Incantation return with doom-infested, swirling album ‘Vanquish in Vengeance’

If someone asked you to cite some of the seminal death metal bands of all time, only a certain amount of names could come from your lips. Death, Autopsy, Cannibal Corpse, Obituary, Morbid Angel. My guess is those would be some of the first ones to come up, though someone really daring may toss out Suffocation or Pestilence and really not get many arguments from anyone.

Another band you could name drop and likely get a high five in return is Incantation, the Johnstown, Pa.-based death metal veterans who have been keeping things brutal and deadly for the bulk of the past two decades. Their astonishing, mind-numbing debut “Onward to Golgotha” is actually, arguably, the high-water mark for the band, though they had some pretty stellar records after that, especially the two follow-up entries “Mortal Throne of Nazarene” and “Upon the Throne of Apocalypse.” Through the years they’ve endured numerous lineup changes, one of the most noteworthy being the departure of frontman Craig Pillard (Disma), but they’ve kept motoring ahead.

Though Incantation have remained active as a band, we haven’t gotten a studio album from the guys since 2006’s “Primordial Domination,” released by Listenable Records to a fairly positive response. They put out an EP in 2008, but it wasn’t until new songs starting popping up that there was an indication that a new full-length was on its way. We have that now with “Vanquish in Vengeance,” their third overall offering for Listenable (and eighth full-length) and a record that shows the band increasing their mission to do their evil deeds with the highest level of musicianship possible. It’s a great sounding record from these veterans and one of their most satisfying albums in some time.

Founding member John McEntee, who handles vocals along with guitars, and drummer Kyle Severn are the holdovers from the last album, and they are joined by bassist Chuck Sherwood and guitarist Alex Bouks on “Vengeance.” As noted, this band and McEntee are no strangers to the revolving band member door, so there really are no bumps in the road, no awkwardness musically, as everything flows and burns with great precision. Incantation sound as strong as they have since their heyday.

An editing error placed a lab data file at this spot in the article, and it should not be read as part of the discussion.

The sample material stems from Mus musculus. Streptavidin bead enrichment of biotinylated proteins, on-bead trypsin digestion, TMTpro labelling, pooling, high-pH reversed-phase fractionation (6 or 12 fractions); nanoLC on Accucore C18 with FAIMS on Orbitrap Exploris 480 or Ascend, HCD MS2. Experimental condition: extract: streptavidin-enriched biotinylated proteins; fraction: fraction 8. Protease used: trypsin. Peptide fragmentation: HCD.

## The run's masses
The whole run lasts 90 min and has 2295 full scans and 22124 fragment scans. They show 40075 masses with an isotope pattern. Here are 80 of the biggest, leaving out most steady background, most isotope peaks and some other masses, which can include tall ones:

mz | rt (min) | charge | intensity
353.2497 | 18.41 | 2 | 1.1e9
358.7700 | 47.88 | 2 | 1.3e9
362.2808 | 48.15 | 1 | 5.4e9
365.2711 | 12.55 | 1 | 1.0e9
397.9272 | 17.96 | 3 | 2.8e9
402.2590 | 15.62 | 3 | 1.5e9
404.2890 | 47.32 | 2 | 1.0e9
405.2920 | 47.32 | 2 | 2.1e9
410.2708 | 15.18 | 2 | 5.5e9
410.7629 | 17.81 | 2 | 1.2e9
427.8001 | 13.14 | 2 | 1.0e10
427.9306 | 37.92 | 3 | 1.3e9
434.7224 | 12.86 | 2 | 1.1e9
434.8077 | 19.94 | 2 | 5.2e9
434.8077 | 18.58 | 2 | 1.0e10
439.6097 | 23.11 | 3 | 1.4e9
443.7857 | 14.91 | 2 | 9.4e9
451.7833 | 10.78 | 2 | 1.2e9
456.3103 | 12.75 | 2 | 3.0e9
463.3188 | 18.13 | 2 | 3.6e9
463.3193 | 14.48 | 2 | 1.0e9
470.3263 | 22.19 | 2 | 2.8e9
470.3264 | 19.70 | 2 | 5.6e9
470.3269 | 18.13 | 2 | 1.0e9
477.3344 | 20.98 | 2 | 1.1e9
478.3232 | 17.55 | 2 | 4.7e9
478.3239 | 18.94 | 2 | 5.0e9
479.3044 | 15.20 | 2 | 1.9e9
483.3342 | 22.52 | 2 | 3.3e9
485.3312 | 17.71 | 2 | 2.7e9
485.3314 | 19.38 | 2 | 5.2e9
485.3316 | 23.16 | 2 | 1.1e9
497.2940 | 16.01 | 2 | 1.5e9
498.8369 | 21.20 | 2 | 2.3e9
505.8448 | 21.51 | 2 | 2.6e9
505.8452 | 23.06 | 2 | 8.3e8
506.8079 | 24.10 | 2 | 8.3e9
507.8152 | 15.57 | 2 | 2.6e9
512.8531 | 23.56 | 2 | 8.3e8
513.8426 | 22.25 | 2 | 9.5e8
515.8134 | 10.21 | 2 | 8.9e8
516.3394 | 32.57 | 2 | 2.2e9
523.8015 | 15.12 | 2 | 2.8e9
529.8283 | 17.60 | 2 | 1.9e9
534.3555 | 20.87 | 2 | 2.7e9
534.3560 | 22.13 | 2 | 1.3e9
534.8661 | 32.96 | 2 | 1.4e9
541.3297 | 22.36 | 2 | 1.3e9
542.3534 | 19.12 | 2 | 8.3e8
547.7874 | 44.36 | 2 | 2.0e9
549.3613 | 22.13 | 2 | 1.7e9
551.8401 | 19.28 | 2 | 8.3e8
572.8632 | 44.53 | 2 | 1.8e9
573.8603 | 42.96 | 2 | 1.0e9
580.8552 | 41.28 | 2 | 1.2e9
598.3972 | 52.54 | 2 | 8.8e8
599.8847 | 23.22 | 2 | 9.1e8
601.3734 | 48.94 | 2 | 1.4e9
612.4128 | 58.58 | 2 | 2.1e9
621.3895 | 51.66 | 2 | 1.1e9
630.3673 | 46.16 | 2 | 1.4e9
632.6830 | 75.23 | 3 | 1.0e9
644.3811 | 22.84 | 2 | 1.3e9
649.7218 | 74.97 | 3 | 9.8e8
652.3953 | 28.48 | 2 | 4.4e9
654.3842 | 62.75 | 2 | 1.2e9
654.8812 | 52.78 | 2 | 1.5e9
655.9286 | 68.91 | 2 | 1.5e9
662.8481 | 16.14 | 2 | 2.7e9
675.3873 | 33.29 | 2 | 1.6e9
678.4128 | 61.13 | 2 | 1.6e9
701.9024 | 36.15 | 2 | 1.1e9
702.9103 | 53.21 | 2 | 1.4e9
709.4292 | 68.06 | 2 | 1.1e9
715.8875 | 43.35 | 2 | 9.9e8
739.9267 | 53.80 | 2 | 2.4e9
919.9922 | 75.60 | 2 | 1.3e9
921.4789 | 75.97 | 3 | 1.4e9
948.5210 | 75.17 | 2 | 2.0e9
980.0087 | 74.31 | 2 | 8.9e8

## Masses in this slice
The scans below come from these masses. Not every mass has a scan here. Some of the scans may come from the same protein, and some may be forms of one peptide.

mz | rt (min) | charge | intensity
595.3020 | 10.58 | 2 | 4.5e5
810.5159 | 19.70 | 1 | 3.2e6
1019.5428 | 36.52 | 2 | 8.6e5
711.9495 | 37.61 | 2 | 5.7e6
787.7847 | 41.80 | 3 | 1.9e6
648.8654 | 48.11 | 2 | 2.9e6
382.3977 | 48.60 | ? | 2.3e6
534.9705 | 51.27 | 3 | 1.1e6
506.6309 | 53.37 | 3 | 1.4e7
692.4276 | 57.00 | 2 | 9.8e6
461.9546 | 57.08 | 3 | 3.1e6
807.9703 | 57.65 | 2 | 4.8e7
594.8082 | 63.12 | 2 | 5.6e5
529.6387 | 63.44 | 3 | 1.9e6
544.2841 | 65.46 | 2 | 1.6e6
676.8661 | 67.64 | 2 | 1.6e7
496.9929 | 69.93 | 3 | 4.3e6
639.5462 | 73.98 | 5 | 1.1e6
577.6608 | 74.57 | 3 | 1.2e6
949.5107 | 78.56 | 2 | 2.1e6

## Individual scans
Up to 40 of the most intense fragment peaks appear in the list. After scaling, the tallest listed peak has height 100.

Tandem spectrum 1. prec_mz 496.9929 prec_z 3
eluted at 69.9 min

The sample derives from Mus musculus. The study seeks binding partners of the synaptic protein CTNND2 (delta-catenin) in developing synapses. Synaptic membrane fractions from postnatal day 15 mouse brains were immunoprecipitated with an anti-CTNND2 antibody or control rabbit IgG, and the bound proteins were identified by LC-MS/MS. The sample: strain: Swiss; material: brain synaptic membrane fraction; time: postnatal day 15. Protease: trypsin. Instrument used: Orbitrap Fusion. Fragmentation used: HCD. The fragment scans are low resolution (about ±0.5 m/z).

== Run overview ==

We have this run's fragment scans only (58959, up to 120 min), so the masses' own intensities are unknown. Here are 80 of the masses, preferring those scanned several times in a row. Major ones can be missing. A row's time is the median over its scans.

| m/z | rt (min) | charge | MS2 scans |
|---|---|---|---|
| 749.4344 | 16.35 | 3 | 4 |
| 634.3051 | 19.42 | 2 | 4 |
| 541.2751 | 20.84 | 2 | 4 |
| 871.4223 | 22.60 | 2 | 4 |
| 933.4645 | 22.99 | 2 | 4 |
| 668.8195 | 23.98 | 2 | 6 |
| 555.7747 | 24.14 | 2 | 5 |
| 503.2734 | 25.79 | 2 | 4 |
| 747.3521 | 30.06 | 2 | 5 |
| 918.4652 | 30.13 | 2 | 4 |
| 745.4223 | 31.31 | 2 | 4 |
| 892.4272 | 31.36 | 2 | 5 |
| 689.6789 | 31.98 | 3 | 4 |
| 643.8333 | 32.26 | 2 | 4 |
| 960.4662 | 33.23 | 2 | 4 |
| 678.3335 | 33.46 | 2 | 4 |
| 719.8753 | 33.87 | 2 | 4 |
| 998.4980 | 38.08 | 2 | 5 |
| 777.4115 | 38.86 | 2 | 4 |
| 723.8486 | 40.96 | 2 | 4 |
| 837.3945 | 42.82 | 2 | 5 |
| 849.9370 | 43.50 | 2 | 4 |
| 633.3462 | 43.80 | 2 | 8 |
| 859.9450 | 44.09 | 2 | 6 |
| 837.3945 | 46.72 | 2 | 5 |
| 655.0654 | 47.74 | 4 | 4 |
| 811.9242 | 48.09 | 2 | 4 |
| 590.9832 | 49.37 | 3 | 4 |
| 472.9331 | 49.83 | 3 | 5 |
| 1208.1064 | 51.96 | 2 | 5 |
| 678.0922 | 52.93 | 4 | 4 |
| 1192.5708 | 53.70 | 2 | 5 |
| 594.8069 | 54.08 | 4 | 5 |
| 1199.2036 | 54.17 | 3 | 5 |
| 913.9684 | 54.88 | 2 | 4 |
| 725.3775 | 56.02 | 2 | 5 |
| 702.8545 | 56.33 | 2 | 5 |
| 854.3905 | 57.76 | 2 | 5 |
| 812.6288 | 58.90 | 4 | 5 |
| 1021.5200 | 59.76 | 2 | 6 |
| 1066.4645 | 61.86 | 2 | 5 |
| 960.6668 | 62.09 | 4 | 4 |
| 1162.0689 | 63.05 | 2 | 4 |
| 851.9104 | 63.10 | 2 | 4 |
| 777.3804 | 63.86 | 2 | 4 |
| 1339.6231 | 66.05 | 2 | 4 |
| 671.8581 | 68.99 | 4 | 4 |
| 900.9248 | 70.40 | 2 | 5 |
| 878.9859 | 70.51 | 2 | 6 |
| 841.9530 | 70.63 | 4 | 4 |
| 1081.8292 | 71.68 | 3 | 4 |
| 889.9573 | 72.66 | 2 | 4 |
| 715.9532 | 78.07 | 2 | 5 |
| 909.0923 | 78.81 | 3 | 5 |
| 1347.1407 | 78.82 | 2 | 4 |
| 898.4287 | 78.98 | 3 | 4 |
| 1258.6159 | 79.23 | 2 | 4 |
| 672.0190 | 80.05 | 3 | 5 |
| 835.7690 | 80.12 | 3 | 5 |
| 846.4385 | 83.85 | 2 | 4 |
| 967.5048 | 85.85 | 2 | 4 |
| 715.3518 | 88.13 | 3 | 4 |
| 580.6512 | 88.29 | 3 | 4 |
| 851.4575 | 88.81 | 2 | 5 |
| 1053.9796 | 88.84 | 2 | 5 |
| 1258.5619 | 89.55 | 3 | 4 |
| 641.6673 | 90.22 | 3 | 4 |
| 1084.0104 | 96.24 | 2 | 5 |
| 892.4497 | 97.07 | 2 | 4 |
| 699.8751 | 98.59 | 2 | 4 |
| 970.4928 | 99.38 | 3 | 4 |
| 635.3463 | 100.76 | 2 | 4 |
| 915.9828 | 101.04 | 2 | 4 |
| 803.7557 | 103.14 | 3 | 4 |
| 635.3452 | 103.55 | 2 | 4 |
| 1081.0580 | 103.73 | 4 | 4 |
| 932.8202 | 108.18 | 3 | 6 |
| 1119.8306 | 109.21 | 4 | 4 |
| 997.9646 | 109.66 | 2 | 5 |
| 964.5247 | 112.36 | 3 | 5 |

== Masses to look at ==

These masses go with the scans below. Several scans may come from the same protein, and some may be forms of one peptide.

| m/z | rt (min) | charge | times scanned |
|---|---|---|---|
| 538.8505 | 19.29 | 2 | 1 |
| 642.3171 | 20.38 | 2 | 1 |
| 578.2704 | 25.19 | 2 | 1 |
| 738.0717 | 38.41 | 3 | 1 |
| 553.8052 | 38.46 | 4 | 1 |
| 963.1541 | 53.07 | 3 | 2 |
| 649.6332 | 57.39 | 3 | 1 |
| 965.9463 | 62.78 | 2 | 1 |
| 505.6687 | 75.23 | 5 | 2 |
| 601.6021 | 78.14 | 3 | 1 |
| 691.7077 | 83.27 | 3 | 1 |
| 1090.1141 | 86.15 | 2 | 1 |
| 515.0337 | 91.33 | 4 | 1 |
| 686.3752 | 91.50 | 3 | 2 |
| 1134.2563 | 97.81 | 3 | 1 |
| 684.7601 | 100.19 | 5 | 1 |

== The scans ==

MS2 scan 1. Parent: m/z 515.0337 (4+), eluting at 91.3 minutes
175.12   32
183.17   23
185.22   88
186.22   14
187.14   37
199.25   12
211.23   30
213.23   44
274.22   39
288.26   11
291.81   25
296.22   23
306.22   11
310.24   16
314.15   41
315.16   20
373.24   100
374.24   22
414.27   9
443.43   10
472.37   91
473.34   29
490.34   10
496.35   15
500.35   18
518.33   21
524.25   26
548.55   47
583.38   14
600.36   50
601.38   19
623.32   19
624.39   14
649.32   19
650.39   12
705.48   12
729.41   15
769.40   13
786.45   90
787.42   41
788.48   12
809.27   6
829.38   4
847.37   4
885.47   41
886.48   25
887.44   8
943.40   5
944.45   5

“Invoked Infinity” is your opener, and it’s a grindy, whirling piece full of dazzling guitar work and deep, tortured growls. “Ascend Into the Eternal” is the first of many turns toward the doomy side of things, with gritty growls and ugly, uncompromising hate. “Progeny of Tyranny” is just mean and relentless, with a blast of an opening and pure fire afterward. One of the heaviest songs on this whole record. “Transcend Into Absolute Dissolution” is grimy and violent much in the way of the last Celtic Frost album. Its infernal intent is overwhelming and almost suffocates you as you try to stare into the heart of their furnace. “Haruspex” also is punishing and hellish, and it should be disruptive to your health in a live setting.

The title cut begins with more guitar wizardry and baffling riffs and lines, but it’s the one cut on here that loses some steam as it progresses. Incantation recover on “Profound Loathing,” a track that could not be more perfectly titled as it gushes and trudges over you with a Black Sabbath-style doom swagger. It also rages for more than eight minutes and is drenched in noise and piercing sound. “The Hellion Genesis” goes back to slow-driven madness, and that’s countered by “From Hollow Sands,” that picks up the pace with blistering drum work and massive guitar. Epic closer “Legion of Dis,” an 11-minute melter, is purely funeral-ready, soaked in a doom-death bath, that crunches and crushes, leaving you in a boiling pot of abrasive feedback and terror as the record draws to its close.

Incantation’s catalog basically is a death metal history lesson, and despite the shuffling and regrouping the band and McEntee have had to do through the years, this institution is healthy and humming. “Vanquish in Vengeance” not only is a strong late-career statement, it’s also a blueprint for the tidal wave of weak, overly polished newcomers to learn from and understand how it’s done.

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